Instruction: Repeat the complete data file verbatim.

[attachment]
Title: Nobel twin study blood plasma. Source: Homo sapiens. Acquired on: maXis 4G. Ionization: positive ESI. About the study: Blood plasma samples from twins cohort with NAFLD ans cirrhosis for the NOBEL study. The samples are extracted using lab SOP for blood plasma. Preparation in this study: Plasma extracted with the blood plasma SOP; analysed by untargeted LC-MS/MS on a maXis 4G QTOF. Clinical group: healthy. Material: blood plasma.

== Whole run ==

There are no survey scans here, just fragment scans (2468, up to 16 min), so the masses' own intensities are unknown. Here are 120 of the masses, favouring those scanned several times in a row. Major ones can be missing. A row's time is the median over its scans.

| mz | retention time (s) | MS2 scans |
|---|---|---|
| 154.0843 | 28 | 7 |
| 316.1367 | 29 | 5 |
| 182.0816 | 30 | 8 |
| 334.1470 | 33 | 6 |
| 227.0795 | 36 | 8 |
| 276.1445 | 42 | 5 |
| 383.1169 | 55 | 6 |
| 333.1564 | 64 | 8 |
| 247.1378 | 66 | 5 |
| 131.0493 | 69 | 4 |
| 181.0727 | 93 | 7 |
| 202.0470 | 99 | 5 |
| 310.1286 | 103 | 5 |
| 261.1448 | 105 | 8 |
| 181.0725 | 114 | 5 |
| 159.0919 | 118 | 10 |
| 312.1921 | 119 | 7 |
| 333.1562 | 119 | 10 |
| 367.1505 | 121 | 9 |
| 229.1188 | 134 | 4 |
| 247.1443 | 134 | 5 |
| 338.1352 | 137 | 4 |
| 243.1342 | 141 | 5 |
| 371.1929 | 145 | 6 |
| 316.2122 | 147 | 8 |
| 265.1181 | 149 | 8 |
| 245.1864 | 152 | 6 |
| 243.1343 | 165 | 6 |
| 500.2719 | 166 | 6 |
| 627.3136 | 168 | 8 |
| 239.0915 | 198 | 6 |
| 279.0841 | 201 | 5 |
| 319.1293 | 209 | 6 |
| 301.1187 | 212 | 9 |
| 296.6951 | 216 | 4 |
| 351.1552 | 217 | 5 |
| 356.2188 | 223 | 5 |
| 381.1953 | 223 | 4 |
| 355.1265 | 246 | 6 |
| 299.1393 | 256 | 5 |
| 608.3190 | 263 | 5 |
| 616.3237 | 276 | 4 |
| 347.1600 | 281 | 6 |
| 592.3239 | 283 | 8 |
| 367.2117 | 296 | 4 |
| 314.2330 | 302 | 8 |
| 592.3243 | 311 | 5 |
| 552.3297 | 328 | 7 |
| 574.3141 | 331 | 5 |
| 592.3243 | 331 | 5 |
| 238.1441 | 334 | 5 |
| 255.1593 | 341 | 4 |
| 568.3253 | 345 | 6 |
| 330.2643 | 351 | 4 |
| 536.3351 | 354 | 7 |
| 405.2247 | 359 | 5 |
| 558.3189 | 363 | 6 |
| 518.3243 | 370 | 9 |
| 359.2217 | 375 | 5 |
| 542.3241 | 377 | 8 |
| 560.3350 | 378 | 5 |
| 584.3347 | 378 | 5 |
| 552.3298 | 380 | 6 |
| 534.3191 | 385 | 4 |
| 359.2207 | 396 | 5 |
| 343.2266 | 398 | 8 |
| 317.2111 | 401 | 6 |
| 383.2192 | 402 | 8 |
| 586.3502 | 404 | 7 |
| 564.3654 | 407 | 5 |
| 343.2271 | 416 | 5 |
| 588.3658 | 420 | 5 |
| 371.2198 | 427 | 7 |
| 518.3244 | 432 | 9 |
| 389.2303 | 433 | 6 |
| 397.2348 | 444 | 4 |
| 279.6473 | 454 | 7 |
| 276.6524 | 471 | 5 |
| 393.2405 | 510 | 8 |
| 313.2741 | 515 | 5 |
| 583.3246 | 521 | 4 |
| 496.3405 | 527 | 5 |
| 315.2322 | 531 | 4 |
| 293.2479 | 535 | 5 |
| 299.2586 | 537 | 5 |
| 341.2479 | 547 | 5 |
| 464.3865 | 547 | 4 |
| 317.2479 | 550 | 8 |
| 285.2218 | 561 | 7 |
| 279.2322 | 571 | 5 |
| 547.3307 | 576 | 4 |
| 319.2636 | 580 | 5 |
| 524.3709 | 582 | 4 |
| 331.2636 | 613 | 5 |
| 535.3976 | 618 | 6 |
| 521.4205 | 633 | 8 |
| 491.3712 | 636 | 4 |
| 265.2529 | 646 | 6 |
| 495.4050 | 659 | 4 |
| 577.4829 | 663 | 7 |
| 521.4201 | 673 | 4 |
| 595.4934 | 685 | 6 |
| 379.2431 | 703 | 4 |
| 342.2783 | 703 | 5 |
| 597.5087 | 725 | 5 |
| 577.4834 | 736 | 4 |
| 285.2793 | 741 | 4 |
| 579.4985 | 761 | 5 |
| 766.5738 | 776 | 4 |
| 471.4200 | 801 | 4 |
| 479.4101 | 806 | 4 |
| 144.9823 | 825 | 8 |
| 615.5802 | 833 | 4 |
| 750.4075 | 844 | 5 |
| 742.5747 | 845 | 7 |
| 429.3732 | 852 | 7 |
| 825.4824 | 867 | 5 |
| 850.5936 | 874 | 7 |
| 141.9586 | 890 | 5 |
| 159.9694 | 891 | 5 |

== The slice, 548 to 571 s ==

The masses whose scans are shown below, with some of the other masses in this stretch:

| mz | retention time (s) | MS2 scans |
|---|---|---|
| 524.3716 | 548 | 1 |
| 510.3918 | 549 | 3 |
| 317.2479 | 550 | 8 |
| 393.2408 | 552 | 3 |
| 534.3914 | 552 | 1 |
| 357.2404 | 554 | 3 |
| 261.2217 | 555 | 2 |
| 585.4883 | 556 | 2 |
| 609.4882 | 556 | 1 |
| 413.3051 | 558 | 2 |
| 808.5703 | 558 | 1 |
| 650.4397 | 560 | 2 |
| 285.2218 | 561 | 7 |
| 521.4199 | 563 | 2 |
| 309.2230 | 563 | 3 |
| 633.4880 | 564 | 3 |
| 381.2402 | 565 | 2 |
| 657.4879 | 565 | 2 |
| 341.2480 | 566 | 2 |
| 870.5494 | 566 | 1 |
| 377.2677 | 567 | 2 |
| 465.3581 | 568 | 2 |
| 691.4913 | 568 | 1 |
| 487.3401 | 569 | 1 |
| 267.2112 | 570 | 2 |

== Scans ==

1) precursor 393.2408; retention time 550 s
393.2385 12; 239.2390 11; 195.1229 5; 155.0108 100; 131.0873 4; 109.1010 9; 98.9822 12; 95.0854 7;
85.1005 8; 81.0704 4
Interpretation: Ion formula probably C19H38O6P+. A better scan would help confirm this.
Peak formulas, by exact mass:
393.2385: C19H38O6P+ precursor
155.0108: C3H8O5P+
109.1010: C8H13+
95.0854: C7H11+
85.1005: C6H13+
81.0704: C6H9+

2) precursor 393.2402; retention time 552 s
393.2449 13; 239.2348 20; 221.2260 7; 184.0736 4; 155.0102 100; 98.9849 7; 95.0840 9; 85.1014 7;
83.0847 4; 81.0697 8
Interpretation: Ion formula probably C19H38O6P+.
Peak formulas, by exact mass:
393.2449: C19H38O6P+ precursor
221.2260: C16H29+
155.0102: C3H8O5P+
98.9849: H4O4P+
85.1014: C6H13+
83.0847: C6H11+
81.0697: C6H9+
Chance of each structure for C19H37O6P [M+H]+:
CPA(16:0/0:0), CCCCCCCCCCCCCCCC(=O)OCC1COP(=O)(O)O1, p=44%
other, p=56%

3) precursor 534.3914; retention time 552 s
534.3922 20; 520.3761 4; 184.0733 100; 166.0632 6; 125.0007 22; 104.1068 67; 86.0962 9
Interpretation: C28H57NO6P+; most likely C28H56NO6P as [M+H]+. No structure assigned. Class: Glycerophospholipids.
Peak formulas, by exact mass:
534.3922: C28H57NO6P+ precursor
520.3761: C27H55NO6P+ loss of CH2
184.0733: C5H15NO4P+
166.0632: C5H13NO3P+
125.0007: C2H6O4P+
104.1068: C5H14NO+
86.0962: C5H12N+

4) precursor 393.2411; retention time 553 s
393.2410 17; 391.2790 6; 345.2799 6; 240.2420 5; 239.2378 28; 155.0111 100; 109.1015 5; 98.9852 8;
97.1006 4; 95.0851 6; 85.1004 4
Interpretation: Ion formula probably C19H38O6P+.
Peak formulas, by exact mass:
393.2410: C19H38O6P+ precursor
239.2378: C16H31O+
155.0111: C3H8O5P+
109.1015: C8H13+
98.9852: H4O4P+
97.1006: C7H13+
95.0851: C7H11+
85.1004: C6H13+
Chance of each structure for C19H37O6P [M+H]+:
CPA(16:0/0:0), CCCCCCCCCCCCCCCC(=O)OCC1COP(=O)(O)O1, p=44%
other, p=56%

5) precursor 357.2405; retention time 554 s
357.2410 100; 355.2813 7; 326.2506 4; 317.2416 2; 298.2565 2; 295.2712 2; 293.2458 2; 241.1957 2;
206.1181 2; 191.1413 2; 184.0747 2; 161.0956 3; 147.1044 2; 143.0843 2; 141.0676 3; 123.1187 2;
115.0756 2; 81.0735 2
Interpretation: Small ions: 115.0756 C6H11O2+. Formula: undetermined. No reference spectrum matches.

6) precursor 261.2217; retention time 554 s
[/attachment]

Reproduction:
Title: Nobel twin study blood plasma. Source: Homo sapiens. Acquired on: maXis 4G. Ionization: positive ESI. About the study: Blood plasma samples from twins cohort with NAFLD ans cirrhosis for the NOBEL study. The samples are extracted using lab SOP for blood plasma. Preparation in this study: Plasma extracted with the blood plasma SOP; analysed by untargeted LC-MS/MS on a maXis 4G QTOF. Clinical group: healthy. Material: blood plasma.

== Whole run ==

There are no survey scans here, just fragment scans (2468, up to 16 min), so the masses' own intensities are unknown. Here are 120 of the masses, favouring those scanned several times in a row. Major ones can be missing. A row's time is the median over its scans.

| mz | retention time (s) | MS2 scans |
|---|---|---|
| 154.0843 | 28 | 7 |
| 316.1367 | 29 | 5 |
| 182.0816 | 30 | 8 |
| 334.1470 | 33 | 6 |
| 227.0795 | 36 | 8 |
| 276.1445 | 42 | 5 |
| 383.1169 | 55 | 6 |
| 333.1564 | 64 | 8 |
| 247.1378 | 66 | 5 |
| 131.0493 | 69 | 4 |
| 181.0727 | 93 | 7 |
| 202.0470 | 99 | 5 |
| 310.1286 | 103 | 5 |
| 261.1448 | 105 | 8 |
| 181.0725 | 114 | 5 |
| 159.0919 | 118 | 10 |
| 312.1921 | 119 | 7 |
| 333.1562 | 119 | 10 |
| 367.1505 | 121 | 9 |
| 229.1188 | 134 | 4 |
| 247.1443 | 134 | 5 |
| 338.1352 | 137 | 4 |
| 243.1342 | 141 | 5 |
| 371.1929 | 145 | 6 |
| 316.2122 | 147 | 8 |
| 265.1181 | 149 | 8 |
| 245.1864 | 152 | 6 |
| 243.1343 | 165 | 6 |
| 500.2719 | 166 | 6 |
| 627.3136 | 168 | 8 |
| 239.0915 | 198 | 6 |
| 279.0841 | 201 | 5 |
| 319.1293 | 209 | 6 |
| 301.1187 | 212 | 9 |
| 296.6951 | 216 | 4 |
| 351.1552 | 217 | 5 |
| 356.2188 | 223 | 5 |
| 381.1953 | 223 | 4 |
| 355.1265 | 246 | 6 |
| 299.1393 | 256 | 5 |
| 608.3190 | 263 | 5 |
| 616.3237 | 276 | 4 |
| 347.1600 | 281 | 6 |
| 592.3239 | 283 | 8 |
| 367.2117 | 296 | 4 |
| 314.2330 | 302 | 8 |
| 592.3243 | 311 | 5 |
| 552.3297 | 328 | 7 |
| 574.3141 | 331 | 5 |
| 592.3243 | 331 | 5 |
| 238.1441 | 334 | 5 |
| 255.1593 | 341 | 4 |
| 568.3253 | 345 | 6 |
| 330.2643 | 351 | 4 |
| 536.3351 | 354 | 7 |
| 405.2247 | 359 | 5 |
| 558.3189 | 363 | 6 |
| 518.3243 | 370 | 9 |
| 359.2217 | 375 | 5 |
| 542.3241 | 377 | 8 |
| 560.3350 | 378 | 5 |
| 584.3347 | 378 | 5 |
| 552.3298 | 380 | 6 |
| 534.3191 | 385 | 4 |
| 359.2207 | 396 | 5 |
| 343.2266 | 398 | 8 |
| 317.2111 | 401 | 6 |
| 383.2192 | 402 | 8 |
| 586.3502 | 404 | 7 |
| 564.3654 | 407 | 5 |
| 343.2271 | 416 | 5 |
| 588.3658 | 420 | 5 |
| 371.2198 | 427 | 7 |
| 518.3244 | 432 | 9 |
| 389.2303 | 433 | 6 |
| 397.2348 | 444 | 4 |
| 279.6473 | 454 | 7 |
| 276.6524 | 471 | 5 |
| 393.2405 | 510 | 8 |
| 313.2741 | 515 | 5 |
| 583.3246 | 521 | 4 |
| 496.3405 | 527 | 5 |
| 315.2322 | 531 | 4 |
| 293.2479 | 535 | 5 |
| 299.2586 | 537 | 5 |
| 341.2479 | 547 | 5 |
| 464.3865 | 547 | 4 |
| 317.2479 | 550 | 8 |
| 285.2218 | 561 | 7 |
| 279.2322 | 571 | 5 |
| 547.3307 | 576 | 4 |
| 319.2636 | 580 | 5 |
| 524.3709 | 582 | 4 |
| 331.2636 | 613 | 5 |
| 535.3976 | 618 | 6 |
| 521.4205 | 633 | 8 |
| 491.3712 | 636 | 4 |
| 265.2529 | 646 | 6 |
| 495.4050 | 659 | 4 |
| 577.4829 | 663 | 7 |
| 521.4201 | 673 | 4 |
| 595.4934 | 685 | 6 |
| 379.2431 | 703 | 4 |
| 342.2783 | 703 | 5 |
| 597.5087 | 725 | 5 |
| 577.4834 | 736 | 4 |
| 285.2793 | 741 | 4 |
| 579.4985 | 761 | 5 |
| 766.5738 | 776 | 4 |
| 471.4200 | 801 | 4 |
| 479.4101 | 806 | 4 |
| 144.9823 | 825 | 8 |
| 615.5802 | 833 | 4 |
| 750.4075 | 844 | 5 |
| 742.5747 | 845 | 7 |
| 429.3732 | 852 | 7 |
| 825.4824 | 867 | 5 |
| 850.5936 | 874 | 7 |
| 141.9586 | 890 | 5 |
| 159.9694 | 891 | 5 |

== The slice, 548 to 571 s ==

The masses whose scans are shown below, with some of the other masses in this stretch:

| mz | retention time (s) | MS2 scans |
|---|---|---|
| 524.3716 | 548 | 1 |
| 510.3918 | 549 | 3 |
| 317.2479 | 550 | 8 |
| 393.2408 | 552 | 3 |
| 534.3914 | 552 | 1 |
| 357.2404 | 554 | 3 |
| 261.2217 | 555 | 2 |
| 585.4883 | 556 | 2 |
| 609.4882 | 556 | 1 |
| 413.3051 | 558 | 2 |
| 808.5703 | 558 | 1 |
| 650.4397 | 560 | 2 |
| 285.2218 | 561 | 7 |
| 521.4199 | 563 | 2 |
| 309.2230 | 563 | 3 |
| 633.4880 | 564 | 3 |
| 381.2402 | 565 | 2 |
| 657.4879 | 565 | 2 |
| 341.2480 | 566 | 2 |
| 870.5494 | 566 | 1 |
| 377.2677 | 567 | 2 |
| 465.3581 | 568 | 2 |
| 691.4913 | 568 | 1 |
| 487.3401 | 569 | 1 |
| 267.2112 | 570 | 2 |

== Scans ==

1) precursor 393.2408; retention time 550 s
393.2385 12; 239.2390 11; 195.1229 5; 155.0108 100; 131.0873 4; 109.1010 9; 98.9822 12; 95.0854 7;
85.1005 8; 81.0704 4
Interpretation: Ion formula probably C19H38O6P+. A better scan would help confirm this.
Peak formulas, by exact mass:
393.2385: C19H38O6P+ precursor
155.0108: C3H8O5P+
109.1010: C8H13+
95.0854: C7H11+
85.1005: C6H13+
81.0704: C6H9+

2) precursor 393.2402; retention time 552 s
393.2449 13; 239.2348 20; 221.2260 7; 184.0736 4; 155.0102 100; 98.9849 7; 95.0840 9; 85.1014 7;
83.0847 4; 81.0697 8
Interpretation: Ion formula probably C19H38O6P+.
Peak formulas, by exact mass:
393.2449: C19H38O6P+ precursor
221.2260: C16H29+
155.0102: C3H8O5P+
98.9849: H4O4P+
85.1014: C6H13+
83.0847: C6H11+
81.0697: C6H9+
Chance of each structure for C19H37O6P [M+H]+:
CPA(16:0/0:0), CCCCCCCCCCCCCCCC(=O)OCC1COP(=O)(O)O1, p=44%
other, p=56%

3) precursor 534.3914; retention time 552 s
534.3922 20; 520.3761 4; 184.0733 100; 166.0632 6; 125.0007 22; 104.1068 67; 86.0962 9
Interpretation: C28H57NO6P+; most likely C28H56NO6P as [M+H]+. No structure assigned. Class: Glycerophospholipids.
Peak formulas, by exact mass:
534.3922: C28H57NO6P+ precursor
520.3761: C27H55NO6P+ loss of CH2
184.0733: C5H15NO4P+
166.0632: C5H13NO3P+
125.0007: C2H6O4P+
104.1068: C5H14NO+
86.0962: C5H12N+

4) precursor 393.2411; retention time 553 s
393.2410 17; 391.2790 6; 345.2799 6; 240.2420 5; 239.2378 28; 155.0111 100; 109.1015 5; 98.9852 8;
97.1006 4; 95.0851 6; 85.1004 4
Interpretation: Ion formula probably C19H38O6P+.
Peak formulas, by exact mass:
393.2410: C19H38O6P+ precursor
239.2378: C16H31O+
155.0111: C3H8O5P+
109.1015: C8H13+
98.9852: H4O4P+
97.1006: C7H13+
95.0851: C7H11+
85.1004: C6H13+
Chance of each structure for C19H37O6P [M+H]+:
CPA(16:0/0:0), CCCCCCCCCCCCCCCC(=O)OCC1COP(=O)(O)O1, p=44%
other, p=56%

5) precursor 357.2405; retention time 554 s
357.2410 100; 355.2813 7; 326.2506 4; 317.2416 2; 298.2565 2; 295.2712 2; 293.2458 2; 241.1957 2;
206.1181 2; 191.1413 2; 184.0747 2; 161.0956 3; 147.1044 2; 143.0843 2; 141.0676 3; 123.1187 2;
115.0756 2; 81.0735 2
Interpretation: Small ions: 115.0756 C6H11O2+. Formula: undetermined. No reference spectrum matches.

6) precursor 261.2217; retention time 554 s